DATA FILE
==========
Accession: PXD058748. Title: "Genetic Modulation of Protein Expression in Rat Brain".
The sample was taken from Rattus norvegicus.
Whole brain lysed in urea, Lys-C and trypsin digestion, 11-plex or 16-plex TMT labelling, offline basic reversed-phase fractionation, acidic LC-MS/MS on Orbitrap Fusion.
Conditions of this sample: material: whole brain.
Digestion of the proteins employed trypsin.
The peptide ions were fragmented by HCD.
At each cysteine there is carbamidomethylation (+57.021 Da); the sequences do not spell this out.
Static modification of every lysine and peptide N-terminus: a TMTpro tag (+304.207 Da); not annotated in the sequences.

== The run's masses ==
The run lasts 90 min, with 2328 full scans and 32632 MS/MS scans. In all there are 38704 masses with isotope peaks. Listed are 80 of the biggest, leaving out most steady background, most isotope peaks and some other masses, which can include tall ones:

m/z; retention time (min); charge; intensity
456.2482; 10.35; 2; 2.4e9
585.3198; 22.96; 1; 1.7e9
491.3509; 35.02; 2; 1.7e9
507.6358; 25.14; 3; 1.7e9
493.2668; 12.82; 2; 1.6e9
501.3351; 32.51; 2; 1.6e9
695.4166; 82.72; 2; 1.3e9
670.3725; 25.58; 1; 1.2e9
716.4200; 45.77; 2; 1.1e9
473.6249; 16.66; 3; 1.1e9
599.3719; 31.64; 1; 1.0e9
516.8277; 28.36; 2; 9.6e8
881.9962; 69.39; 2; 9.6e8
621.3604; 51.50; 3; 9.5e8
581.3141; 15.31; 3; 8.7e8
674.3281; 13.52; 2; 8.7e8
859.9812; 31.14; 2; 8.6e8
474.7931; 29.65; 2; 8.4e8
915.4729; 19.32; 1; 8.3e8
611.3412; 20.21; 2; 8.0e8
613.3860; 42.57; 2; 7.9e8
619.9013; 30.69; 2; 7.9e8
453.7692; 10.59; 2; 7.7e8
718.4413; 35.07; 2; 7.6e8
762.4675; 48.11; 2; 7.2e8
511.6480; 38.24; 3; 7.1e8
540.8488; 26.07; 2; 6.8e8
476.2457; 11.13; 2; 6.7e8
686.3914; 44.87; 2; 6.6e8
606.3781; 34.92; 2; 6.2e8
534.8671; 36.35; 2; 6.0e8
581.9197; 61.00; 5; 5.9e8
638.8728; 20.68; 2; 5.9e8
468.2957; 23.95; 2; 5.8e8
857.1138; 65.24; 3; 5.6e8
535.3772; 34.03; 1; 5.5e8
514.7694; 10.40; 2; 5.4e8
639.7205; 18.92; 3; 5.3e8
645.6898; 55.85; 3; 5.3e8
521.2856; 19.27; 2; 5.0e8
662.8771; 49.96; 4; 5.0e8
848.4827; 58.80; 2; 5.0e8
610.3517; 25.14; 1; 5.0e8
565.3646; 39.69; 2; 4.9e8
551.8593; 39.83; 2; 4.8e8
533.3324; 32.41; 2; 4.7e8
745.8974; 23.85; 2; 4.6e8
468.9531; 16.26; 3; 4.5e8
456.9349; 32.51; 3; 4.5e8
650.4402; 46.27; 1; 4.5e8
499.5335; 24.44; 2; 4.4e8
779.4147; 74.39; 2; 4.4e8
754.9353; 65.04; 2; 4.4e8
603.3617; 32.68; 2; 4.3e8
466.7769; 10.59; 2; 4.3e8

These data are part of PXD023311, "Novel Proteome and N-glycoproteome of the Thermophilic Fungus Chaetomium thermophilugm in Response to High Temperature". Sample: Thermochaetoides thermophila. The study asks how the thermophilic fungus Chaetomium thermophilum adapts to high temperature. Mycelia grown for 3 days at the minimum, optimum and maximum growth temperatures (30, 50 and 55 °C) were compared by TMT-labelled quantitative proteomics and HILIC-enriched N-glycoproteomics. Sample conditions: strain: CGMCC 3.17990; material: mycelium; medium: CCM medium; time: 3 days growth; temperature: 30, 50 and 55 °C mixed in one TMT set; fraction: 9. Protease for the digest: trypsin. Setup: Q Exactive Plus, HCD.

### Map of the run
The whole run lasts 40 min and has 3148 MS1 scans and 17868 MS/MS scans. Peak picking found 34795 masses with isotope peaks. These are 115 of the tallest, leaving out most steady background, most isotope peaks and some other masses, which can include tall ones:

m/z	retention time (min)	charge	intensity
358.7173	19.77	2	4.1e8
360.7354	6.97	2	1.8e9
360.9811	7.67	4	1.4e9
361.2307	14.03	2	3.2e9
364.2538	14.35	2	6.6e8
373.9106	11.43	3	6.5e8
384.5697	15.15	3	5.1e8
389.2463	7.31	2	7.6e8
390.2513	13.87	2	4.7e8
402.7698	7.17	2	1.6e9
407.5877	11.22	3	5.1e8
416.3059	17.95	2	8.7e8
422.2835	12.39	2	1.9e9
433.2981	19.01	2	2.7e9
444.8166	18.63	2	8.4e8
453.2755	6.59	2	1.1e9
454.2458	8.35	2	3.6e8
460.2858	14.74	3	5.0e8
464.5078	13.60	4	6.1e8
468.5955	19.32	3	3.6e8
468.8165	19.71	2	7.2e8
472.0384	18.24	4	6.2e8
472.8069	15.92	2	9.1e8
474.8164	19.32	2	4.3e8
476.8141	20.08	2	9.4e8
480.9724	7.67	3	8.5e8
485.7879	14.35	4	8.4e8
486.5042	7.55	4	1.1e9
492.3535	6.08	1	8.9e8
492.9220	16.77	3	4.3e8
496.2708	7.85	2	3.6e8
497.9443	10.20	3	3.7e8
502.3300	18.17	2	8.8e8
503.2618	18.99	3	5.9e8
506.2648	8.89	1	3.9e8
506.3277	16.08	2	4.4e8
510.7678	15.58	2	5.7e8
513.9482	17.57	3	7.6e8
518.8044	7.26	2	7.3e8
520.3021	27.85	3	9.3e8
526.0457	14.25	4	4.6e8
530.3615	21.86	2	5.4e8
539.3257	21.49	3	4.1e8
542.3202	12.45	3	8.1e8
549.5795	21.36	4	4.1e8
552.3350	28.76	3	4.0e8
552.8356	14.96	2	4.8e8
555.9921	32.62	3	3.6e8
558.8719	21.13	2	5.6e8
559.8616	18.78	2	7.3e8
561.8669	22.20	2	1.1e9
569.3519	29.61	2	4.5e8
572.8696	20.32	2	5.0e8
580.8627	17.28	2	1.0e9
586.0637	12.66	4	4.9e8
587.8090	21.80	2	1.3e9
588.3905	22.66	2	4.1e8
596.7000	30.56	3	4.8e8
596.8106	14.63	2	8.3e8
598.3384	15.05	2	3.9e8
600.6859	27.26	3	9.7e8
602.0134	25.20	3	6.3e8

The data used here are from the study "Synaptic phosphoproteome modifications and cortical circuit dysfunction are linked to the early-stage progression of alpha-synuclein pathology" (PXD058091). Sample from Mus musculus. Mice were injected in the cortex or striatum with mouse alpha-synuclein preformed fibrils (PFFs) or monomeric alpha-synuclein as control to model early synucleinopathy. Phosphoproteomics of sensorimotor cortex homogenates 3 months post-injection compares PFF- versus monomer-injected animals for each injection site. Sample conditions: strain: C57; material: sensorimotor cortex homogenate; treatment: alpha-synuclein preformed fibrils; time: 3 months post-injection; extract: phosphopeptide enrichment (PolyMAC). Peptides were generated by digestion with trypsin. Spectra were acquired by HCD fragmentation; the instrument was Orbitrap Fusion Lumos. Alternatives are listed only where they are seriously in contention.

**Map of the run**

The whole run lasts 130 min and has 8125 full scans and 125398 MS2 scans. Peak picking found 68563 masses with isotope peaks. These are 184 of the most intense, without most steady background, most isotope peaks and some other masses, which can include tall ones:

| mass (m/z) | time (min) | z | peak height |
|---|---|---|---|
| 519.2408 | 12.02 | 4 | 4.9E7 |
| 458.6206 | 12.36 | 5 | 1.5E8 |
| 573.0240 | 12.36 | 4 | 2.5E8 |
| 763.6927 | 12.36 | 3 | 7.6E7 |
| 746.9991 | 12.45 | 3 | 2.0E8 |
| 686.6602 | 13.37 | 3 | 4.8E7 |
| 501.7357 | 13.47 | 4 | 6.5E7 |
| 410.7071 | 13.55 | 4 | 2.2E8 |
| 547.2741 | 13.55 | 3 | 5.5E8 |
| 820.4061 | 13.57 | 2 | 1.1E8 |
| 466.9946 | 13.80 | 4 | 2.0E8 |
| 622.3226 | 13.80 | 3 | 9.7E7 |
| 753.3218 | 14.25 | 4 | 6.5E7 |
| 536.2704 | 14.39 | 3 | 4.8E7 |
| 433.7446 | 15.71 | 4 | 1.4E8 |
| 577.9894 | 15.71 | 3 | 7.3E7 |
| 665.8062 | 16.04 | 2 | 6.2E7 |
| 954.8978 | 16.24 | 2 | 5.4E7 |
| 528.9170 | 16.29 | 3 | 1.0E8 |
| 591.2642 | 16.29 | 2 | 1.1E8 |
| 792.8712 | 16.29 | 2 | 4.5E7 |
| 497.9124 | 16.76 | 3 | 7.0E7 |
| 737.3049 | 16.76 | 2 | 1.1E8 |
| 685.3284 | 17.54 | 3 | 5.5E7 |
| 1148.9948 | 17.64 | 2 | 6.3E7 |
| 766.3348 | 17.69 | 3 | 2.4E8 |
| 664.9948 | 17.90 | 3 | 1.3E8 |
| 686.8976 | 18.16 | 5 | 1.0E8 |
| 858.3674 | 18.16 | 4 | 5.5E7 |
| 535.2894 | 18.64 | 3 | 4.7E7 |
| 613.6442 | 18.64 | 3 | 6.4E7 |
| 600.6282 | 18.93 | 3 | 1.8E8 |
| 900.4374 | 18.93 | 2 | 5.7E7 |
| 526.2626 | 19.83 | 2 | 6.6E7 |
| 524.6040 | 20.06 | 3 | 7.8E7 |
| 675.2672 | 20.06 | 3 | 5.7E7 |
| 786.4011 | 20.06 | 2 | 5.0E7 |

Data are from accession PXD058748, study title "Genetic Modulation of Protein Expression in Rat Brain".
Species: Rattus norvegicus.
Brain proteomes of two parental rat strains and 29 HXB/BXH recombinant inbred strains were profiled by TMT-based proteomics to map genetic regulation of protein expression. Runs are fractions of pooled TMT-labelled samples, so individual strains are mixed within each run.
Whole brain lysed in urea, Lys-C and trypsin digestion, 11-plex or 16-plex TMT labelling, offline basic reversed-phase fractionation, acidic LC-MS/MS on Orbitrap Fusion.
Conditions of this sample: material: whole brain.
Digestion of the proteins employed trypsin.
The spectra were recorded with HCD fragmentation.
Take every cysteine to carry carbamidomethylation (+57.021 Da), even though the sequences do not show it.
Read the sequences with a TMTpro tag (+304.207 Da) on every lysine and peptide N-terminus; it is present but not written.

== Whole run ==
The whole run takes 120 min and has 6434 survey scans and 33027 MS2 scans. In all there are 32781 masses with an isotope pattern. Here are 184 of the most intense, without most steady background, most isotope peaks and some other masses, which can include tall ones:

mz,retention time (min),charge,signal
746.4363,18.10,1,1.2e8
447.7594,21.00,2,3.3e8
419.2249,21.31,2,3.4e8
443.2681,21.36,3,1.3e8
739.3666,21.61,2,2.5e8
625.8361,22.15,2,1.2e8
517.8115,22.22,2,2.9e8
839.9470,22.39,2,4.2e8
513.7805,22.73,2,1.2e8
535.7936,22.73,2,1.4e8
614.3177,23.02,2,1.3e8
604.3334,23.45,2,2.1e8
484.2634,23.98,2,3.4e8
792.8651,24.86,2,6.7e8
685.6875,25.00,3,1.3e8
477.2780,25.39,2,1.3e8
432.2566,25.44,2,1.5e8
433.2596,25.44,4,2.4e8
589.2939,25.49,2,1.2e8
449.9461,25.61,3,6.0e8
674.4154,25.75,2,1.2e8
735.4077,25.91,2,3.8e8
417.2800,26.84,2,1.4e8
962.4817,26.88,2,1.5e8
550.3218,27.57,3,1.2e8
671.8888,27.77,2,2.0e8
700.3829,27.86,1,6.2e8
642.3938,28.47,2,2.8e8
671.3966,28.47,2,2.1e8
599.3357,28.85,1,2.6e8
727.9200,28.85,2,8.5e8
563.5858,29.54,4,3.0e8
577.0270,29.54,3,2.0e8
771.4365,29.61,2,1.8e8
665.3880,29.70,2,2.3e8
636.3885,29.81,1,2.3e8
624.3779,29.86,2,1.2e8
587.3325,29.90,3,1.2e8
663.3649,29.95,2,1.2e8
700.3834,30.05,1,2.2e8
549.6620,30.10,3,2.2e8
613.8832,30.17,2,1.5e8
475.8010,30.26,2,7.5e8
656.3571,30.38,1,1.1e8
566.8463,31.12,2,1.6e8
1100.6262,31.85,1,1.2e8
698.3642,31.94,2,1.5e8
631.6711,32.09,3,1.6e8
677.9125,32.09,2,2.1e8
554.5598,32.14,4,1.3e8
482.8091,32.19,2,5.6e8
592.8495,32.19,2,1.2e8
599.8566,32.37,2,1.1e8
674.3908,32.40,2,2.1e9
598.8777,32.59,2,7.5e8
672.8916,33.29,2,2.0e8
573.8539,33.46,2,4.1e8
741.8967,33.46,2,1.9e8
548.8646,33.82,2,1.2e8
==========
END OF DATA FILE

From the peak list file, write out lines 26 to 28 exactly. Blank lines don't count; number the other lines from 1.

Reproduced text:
581.3141; 15.31; 3; 8.7e8
674.3281; 13.52; 2; 8.7e8
859.9812; 31.14; 2; 8.6e8